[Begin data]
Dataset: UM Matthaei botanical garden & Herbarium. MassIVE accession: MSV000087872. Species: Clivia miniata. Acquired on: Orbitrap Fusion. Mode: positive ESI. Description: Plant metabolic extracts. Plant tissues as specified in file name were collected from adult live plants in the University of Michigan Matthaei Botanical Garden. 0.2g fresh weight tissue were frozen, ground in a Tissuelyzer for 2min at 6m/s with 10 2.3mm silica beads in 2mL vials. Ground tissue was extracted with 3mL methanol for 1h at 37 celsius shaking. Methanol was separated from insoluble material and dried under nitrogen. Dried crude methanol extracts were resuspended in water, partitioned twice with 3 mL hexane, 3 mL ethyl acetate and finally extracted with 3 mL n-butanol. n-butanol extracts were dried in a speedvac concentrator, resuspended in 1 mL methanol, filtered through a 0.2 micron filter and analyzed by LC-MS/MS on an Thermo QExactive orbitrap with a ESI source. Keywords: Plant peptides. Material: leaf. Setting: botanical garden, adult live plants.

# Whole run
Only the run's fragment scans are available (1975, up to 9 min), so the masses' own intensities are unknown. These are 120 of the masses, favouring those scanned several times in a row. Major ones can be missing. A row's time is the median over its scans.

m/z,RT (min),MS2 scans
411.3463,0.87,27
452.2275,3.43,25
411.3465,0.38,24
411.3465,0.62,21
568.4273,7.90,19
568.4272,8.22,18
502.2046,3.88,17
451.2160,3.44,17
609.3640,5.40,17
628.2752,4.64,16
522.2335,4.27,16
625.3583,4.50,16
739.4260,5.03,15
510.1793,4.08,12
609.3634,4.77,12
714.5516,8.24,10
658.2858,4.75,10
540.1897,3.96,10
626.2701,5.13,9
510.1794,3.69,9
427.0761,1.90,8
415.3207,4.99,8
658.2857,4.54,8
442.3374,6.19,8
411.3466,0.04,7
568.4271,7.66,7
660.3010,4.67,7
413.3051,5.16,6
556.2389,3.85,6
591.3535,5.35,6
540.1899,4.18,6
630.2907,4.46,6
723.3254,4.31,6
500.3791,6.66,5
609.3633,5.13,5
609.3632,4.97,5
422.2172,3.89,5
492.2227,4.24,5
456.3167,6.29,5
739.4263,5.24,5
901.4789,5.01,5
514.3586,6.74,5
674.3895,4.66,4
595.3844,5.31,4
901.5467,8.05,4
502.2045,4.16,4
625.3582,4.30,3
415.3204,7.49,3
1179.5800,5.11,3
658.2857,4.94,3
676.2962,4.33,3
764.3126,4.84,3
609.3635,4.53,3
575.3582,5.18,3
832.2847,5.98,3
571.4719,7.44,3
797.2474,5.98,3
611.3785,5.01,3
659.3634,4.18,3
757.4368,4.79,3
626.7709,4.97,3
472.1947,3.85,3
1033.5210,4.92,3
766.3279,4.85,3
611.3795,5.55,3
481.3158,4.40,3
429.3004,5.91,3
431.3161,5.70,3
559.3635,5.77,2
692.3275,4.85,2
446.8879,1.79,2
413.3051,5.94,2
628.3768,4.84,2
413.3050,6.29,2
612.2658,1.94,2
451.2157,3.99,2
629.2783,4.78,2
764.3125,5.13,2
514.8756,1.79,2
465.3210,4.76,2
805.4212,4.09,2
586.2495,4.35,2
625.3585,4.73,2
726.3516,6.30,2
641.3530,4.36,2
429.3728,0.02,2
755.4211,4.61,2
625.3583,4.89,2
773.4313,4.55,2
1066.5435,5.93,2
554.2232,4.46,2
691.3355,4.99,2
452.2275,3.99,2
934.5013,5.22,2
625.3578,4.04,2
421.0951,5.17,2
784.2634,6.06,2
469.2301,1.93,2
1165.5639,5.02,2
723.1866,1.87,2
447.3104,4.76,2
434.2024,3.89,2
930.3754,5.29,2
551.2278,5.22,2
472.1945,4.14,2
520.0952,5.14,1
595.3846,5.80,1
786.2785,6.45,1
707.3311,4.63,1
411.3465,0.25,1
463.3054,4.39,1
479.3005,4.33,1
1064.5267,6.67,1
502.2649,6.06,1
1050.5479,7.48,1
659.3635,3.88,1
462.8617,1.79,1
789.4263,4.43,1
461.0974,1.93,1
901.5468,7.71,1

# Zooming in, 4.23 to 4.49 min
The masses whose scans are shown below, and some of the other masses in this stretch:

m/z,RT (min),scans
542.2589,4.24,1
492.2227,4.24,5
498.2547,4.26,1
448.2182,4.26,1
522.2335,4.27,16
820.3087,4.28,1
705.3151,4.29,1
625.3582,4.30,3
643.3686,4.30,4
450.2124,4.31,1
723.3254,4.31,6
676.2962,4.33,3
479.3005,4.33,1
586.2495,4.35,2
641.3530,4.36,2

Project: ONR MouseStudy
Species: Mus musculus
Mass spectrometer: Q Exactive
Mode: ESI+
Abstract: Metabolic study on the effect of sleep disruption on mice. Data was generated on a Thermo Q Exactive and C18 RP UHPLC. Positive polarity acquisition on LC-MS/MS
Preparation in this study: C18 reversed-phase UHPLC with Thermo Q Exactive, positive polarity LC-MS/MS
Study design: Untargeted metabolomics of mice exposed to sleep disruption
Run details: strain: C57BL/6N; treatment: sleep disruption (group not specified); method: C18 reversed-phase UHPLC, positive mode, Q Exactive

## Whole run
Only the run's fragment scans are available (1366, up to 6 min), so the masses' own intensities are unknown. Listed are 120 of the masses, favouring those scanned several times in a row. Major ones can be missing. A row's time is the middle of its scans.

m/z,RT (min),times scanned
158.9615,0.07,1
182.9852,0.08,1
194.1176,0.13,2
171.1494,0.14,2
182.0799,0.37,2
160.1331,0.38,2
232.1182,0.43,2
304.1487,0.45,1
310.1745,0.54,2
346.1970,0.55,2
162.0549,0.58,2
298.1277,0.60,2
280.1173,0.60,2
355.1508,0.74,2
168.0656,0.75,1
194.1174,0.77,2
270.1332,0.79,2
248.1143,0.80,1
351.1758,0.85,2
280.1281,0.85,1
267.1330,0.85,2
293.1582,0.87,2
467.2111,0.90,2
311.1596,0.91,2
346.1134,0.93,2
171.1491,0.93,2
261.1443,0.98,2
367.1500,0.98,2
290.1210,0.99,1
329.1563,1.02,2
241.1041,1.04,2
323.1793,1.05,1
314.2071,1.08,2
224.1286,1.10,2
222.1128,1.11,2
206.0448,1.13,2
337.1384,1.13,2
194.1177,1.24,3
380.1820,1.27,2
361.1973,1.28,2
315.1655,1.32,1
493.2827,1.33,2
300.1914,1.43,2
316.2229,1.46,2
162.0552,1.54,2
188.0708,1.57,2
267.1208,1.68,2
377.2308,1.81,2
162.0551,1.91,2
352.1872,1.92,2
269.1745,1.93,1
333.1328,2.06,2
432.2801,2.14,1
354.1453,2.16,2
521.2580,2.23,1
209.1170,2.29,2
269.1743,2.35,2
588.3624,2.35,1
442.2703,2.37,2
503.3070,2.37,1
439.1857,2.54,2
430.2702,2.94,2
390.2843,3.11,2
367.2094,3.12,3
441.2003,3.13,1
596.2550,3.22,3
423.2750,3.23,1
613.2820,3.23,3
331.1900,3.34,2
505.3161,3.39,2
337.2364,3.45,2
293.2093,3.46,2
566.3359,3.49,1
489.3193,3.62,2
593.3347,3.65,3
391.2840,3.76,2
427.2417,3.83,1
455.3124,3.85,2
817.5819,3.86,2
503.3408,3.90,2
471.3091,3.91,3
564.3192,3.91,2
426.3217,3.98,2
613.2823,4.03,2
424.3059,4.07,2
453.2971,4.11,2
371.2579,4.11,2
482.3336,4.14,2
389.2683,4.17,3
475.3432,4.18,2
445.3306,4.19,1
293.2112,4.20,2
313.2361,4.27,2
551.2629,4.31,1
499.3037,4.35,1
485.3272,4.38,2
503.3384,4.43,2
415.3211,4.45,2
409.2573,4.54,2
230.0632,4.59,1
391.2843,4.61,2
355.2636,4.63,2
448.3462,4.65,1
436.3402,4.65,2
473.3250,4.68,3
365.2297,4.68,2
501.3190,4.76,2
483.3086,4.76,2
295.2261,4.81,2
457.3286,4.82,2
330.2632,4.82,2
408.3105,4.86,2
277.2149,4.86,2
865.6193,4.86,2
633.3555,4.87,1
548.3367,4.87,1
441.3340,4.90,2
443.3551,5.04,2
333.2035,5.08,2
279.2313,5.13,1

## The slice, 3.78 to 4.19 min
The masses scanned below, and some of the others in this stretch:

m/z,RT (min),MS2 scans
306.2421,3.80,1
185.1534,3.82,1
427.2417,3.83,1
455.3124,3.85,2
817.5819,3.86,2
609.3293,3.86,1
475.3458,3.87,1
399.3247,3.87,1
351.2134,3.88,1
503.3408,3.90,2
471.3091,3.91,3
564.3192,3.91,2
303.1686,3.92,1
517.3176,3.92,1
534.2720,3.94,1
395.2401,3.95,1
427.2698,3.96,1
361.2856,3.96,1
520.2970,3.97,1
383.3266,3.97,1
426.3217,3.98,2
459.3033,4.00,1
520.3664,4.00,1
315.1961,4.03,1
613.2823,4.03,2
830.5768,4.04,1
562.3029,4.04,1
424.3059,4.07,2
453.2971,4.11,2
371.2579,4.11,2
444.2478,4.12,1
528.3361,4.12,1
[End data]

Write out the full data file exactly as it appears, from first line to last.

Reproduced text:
Dataset: UM Matthaei botanical garden & Herbarium. MassIVE accession: MSV000087872. Species: Clivia miniata. Acquired on: Orbitrap Fusion. Mode: positive ESI. Description: Plant metabolic extracts. Plant tissues as specified in file name were collected from adult live plants in the University of Michigan Matthaei Botanical Garden. 0.2g fresh weight tissue were frozen, ground in a Tissuelyzer for 2min at 6m/s with 10 2.3mm silica beads in 2mL vials. Ground tissue was extracted with 3mL methanol for 1h at 37 celsius shaking. Methanol was separated from insoluble material and dried under nitrogen. Dried crude methanol extracts were resuspended in water, partitioned twice with 3 mL hexane, 3 mL ethyl acetate and finally extracted with 3 mL n-butanol. n-butanol extracts were dried in a speedvac concentrator, resuspended in 1 mL methanol, filtered through a 0.2 micron filter and analyzed by LC-MS/MS on an Thermo QExactive orbitrap with a ESI source. Keywords: Plant peptides. Material: leaf. Setting: botanical garden, adult live plants.

# Whole run
Only the run's fragment scans are available (1975, up to 9 min), so the masses' own intensities are unknown. These are 120 of the masses, favouring those scanned several times in a row. Major ones can be missing. A row's time is the median over its scans.

m/z,RT (min),MS2 scans
411.3463,0.87,27
452.2275,3.43,25
411.3465,0.38,24
411.3465,0.62,21
568.4273,7.90,19
568.4272,8.22,18
502.2046,3.88,17
451.2160,3.44,17
609.3640,5.40,17
628.2752,4.64,16
522.2335,4.27,16
625.3583,4.50,16
739.4260,5.03,15
510.1793,4.08,12
609.3634,4.77,12
714.5516,8.24,10
658.2858,4.75,10
540.1897,3.96,10
626.2701,5.13,9
510.1794,3.69,9
427.0761,1.90,8
415.3207,4.99,8
658.2857,4.54,8
442.3374,6.19,8
411.3466,0.04,7
568.4271,7.66,7
660.3010,4.67,7
413.3051,5.16,6
556.2389,3.85,6
591.3535,5.35,6
540.1899,4.18,6
630.2907,4.46,6
723.3254,4.31,6
500.3791,6.66,5
609.3633,5.13,5
609.3632,4.97,5
422.2172,3.89,5
492.2227,4.24,5
456.3167,6.29,5
739.4263,5.24,5
901.4789,5.01,5
514.3586,6.74,5
674.3895,4.66,4
595.3844,5.31,4
901.5467,8.05,4
502.2045,4.16,4
625.3582,4.30,3
415.3204,7.49,3
1179.5800,5.11,3
658.2857,4.94,3
676.2962,4.33,3
764.3126,4.84,3
609.3635,4.53,3
575.3582,5.18,3
832.2847,5.98,3
571.4719,7.44,3
797.2474,5.98,3
611.3785,5.01,3
659.3634,4.18,3
757.4368,4.79,3
626.7709,4.97,3
472.1947,3.85,3
1033.5210,4.92,3
766.3279,4.85,3
611.3795,5.55,3
481.3158,4.40,3
429.3004,5.91,3
431.3161,5.70,3
559.3635,5.77,2
692.3275,4.85,2
446.8879,1.79,2
413.3051,5.94,2
628.3768,4.84,2
413.3050,6.29,2
612.2658,1.94,2
451.2157,3.99,2
629.2783,4.78,2
764.3125,5.13,2
514.8756,1.79,2
465.3210,4.76,2
805.4212,4.09,2
586.2495,4.35,2
625.3585,4.73,2
726.3516,6.30,2
641.3530,4.36,2
429.3728,0.02,2
755.4211,4.61,2
625.3583,4.89,2
773.4313,4.55,2
1066.5435,5.93,2
554.2232,4.46,2
691.3355,4.99,2
452.2275,3.99,2
934.5013,5.22,2
625.3578,4.04,2
421.0951,5.17,2
784.2634,6.06,2
469.2301,1.93,2
1165.5639,5.02,2
723.1866,1.87,2
447.3104,4.76,2
434.2024,3.89,2
930.3754,5.29,2
551.2278,5.22,2
472.1945,4.14,2
520.0952,5.14,1
595.3846,5.80,1
786.2785,6.45,1
707.3311,4.63,1
411.3465,0.25,1
463.3054,4.39,1
479.3005,4.33,1
1064.5267,6.67,1
502.2649,6.06,1
1050.5479,7.48,1
659.3635,3.88,1
462.8617,1.79,1
789.4263,4.43,1
461.0974,1.93,1
901.5468,7.71,1

# Zooming in, 4.23 to 4.49 min
The masses whose scans are shown below, and some of the other masses in this stretch:

m/z,RT (min),scans
542.2589,4.24,1
492.2227,4.24,5
498.2547,4.26,1
448.2182,4.26,1
522.2335,4.27,16
820.3087,4.28,1
705.3151,4.29,1
625.3582,4.30,3
643.3686,4.30,4
450.2124,4.31,1
723.3254,4.31,6
676.2962,4.33,3
479.3005,4.33,1
586.2495,4.35,2
641.3530,4.36,2

Project: ONR MouseStudy
Species: Mus musculus
Mass spectrometer: Q Exactive
Mode: ESI+
Abstract: Metabolic study on the effect of sleep disruption on mice. Data was generated on a Thermo Q Exactive and C18 RP UHPLC. Positive polarity acquisition on LC-MS/MS
Preparation in this study: C18 reversed-phase UHPLC with Thermo Q Exactive, positive polarity LC-MS/MS
Study design: Untargeted metabolomics of mice exposed to sleep disruption
Run details: strain: C57BL/6N; treatment: sleep disruption (group not specified); method: C18 reversed-phase UHPLC, positive mode, Q Exactive

## Whole run
Only the run's fragment scans are available (1366, up to 6 min), so the masses' own intensities are unknown. Listed are 120 of the masses, favouring those scanned several times in a row. Major ones can be missing. A row's time is the middle of its scans.

m/z,RT (min),times scanned
158.9615,0.07,1
182.9852,0.08,1
194.1176,0.13,2
171.1494,0.14,2
182.0799,0.37,2
160.1331,0.38,2
232.1182,0.43,2
304.1487,0.45,1
310.1745,0.54,2
346.1970,0.55,2
162.0549,0.58,2
298.1277,0.60,2
280.1173,0.60,2
355.1508,0.74,2
168.0656,0.75,1
194.1174,0.77,2
270.1332,0.79,2
248.1143,0.80,1
351.1758,0.85,2
280.1281,0.85,1
267.1330,0.85,2
293.1582,0.87,2
467.2111,0.90,2
311.1596,0.91,2
346.1134,0.93,2
171.1491,0.93,2
261.1443,0.98,2
367.1500,0.98,2
290.1210,0.99,1
329.1563,1.02,2
241.1041,1.04,2
323.1793,1.05,1
314.2071,1.08,2
224.1286,1.10,2
222.1128,1.11,2
206.0448,1.13,2
337.1384,1.13,2
194.1177,1.24,3
380.1820,1.27,2
361.1973,1.28,2
315.1655,1.32,1
493.2827,1.33,2
300.1914,1.43,2
316.2229,1.46,2
162.0552,1.54,2
188.0708,1.57,2
267.1208,1.68,2
377.2308,1.81,2
162.0551,1.91,2
352.1872,1.92,2
269.1745,1.93,1
333.1328,2.06,2
432.2801,2.14,1
354.1453,2.16,2
521.2580,2.23,1
209.1170,2.29,2
269.1743,2.35,2
588.3624,2.35,1
442.2703,2.37,2
503.3070,2.37,1
439.1857,2.54,2
430.2702,2.94,2
390.2843,3.11,2
367.2094,3.12,3
441.2003,3.13,1
596.2550,3.22,3
423.2750,3.23,1
613.2820,3.23,3
331.1900,3.34,2
505.3161,3.39,2
337.2364,3.45,2
293.2093,3.46,2
566.3359,3.49,1
489.3193,3.62,2
593.3347,3.65,3
391.2840,3.76,2
427.2417,3.83,1
455.3124,3.85,2
817.5819,3.86,2
503.3408,3.90,2
471.3091,3.91,3
564.3192,3.91,2
426.3217,3.98,2
613.2823,4.03,2
424.3059,4.07,2
453.2971,4.11,2
371.2579,4.11,2
482.3336,4.14,2
389.2683,4.17,3
475.3432,4.18,2
445.3306,4.19,1
293.2112,4.20,2
313.2361,4.27,2
551.2629,4.31,1
499.3037,4.35,1
485.3272,4.38,2
503.3384,4.43,2
415.3211,4.45,2
409.2573,4.54,2
230.0632,4.59,1
391.2843,4.61,2
355.2636,4.63,2
448.3462,4.65,1
436.3402,4.65,2
473.3250,4.68,3
365.2297,4.68,2
501.3190,4.76,2
483.3086,4.76,2
295.2261,4.81,2
457.3286,4.82,2
330.2632,4.82,2
408.3105,4.86,2
277.2149,4.86,2
865.6193,4.86,2
633.3555,4.87,1
548.3367,4.87,1
441.3340,4.90,2
443.3551,5.04,2
333.2035,5.08,2
279.2313,5.13,1

## The slice, 3.78 to 4.19 min
The masses scanned below, and some of the others in this stretch:

m/z,RT (min),MS2 scans
306.2421,3.80,1
185.1534,3.82,1
427.2417,3.83,1
455.3124,3.85,2
817.5819,3.86,2
609.3293,3.86,1
475.3458,3.87,1
399.3247,3.87,1
351.2134,3.88,1
503.3408,3.90,2
471.3091,3.91,3
564.3192,3.91,2
303.1686,3.92,1
517.3176,3.92,1
534.2720,3.94,1
395.2401,3.95,1
427.2698,3.96,1
361.2856,3.96,1
520.2970,3.97,1
383.3266,3.97,1
426.3217,3.98,2
459.3033,4.00,1
520.3664,4.00,1
315.1961,4.03,1
613.2823,4.03,2
830.5768,4.04,1
562.3029,4.04,1
424.3059,4.07,2
453.2971,4.11,2
371.2579,4.11,2
444.2478,4.12,1
528.3361,4.12,1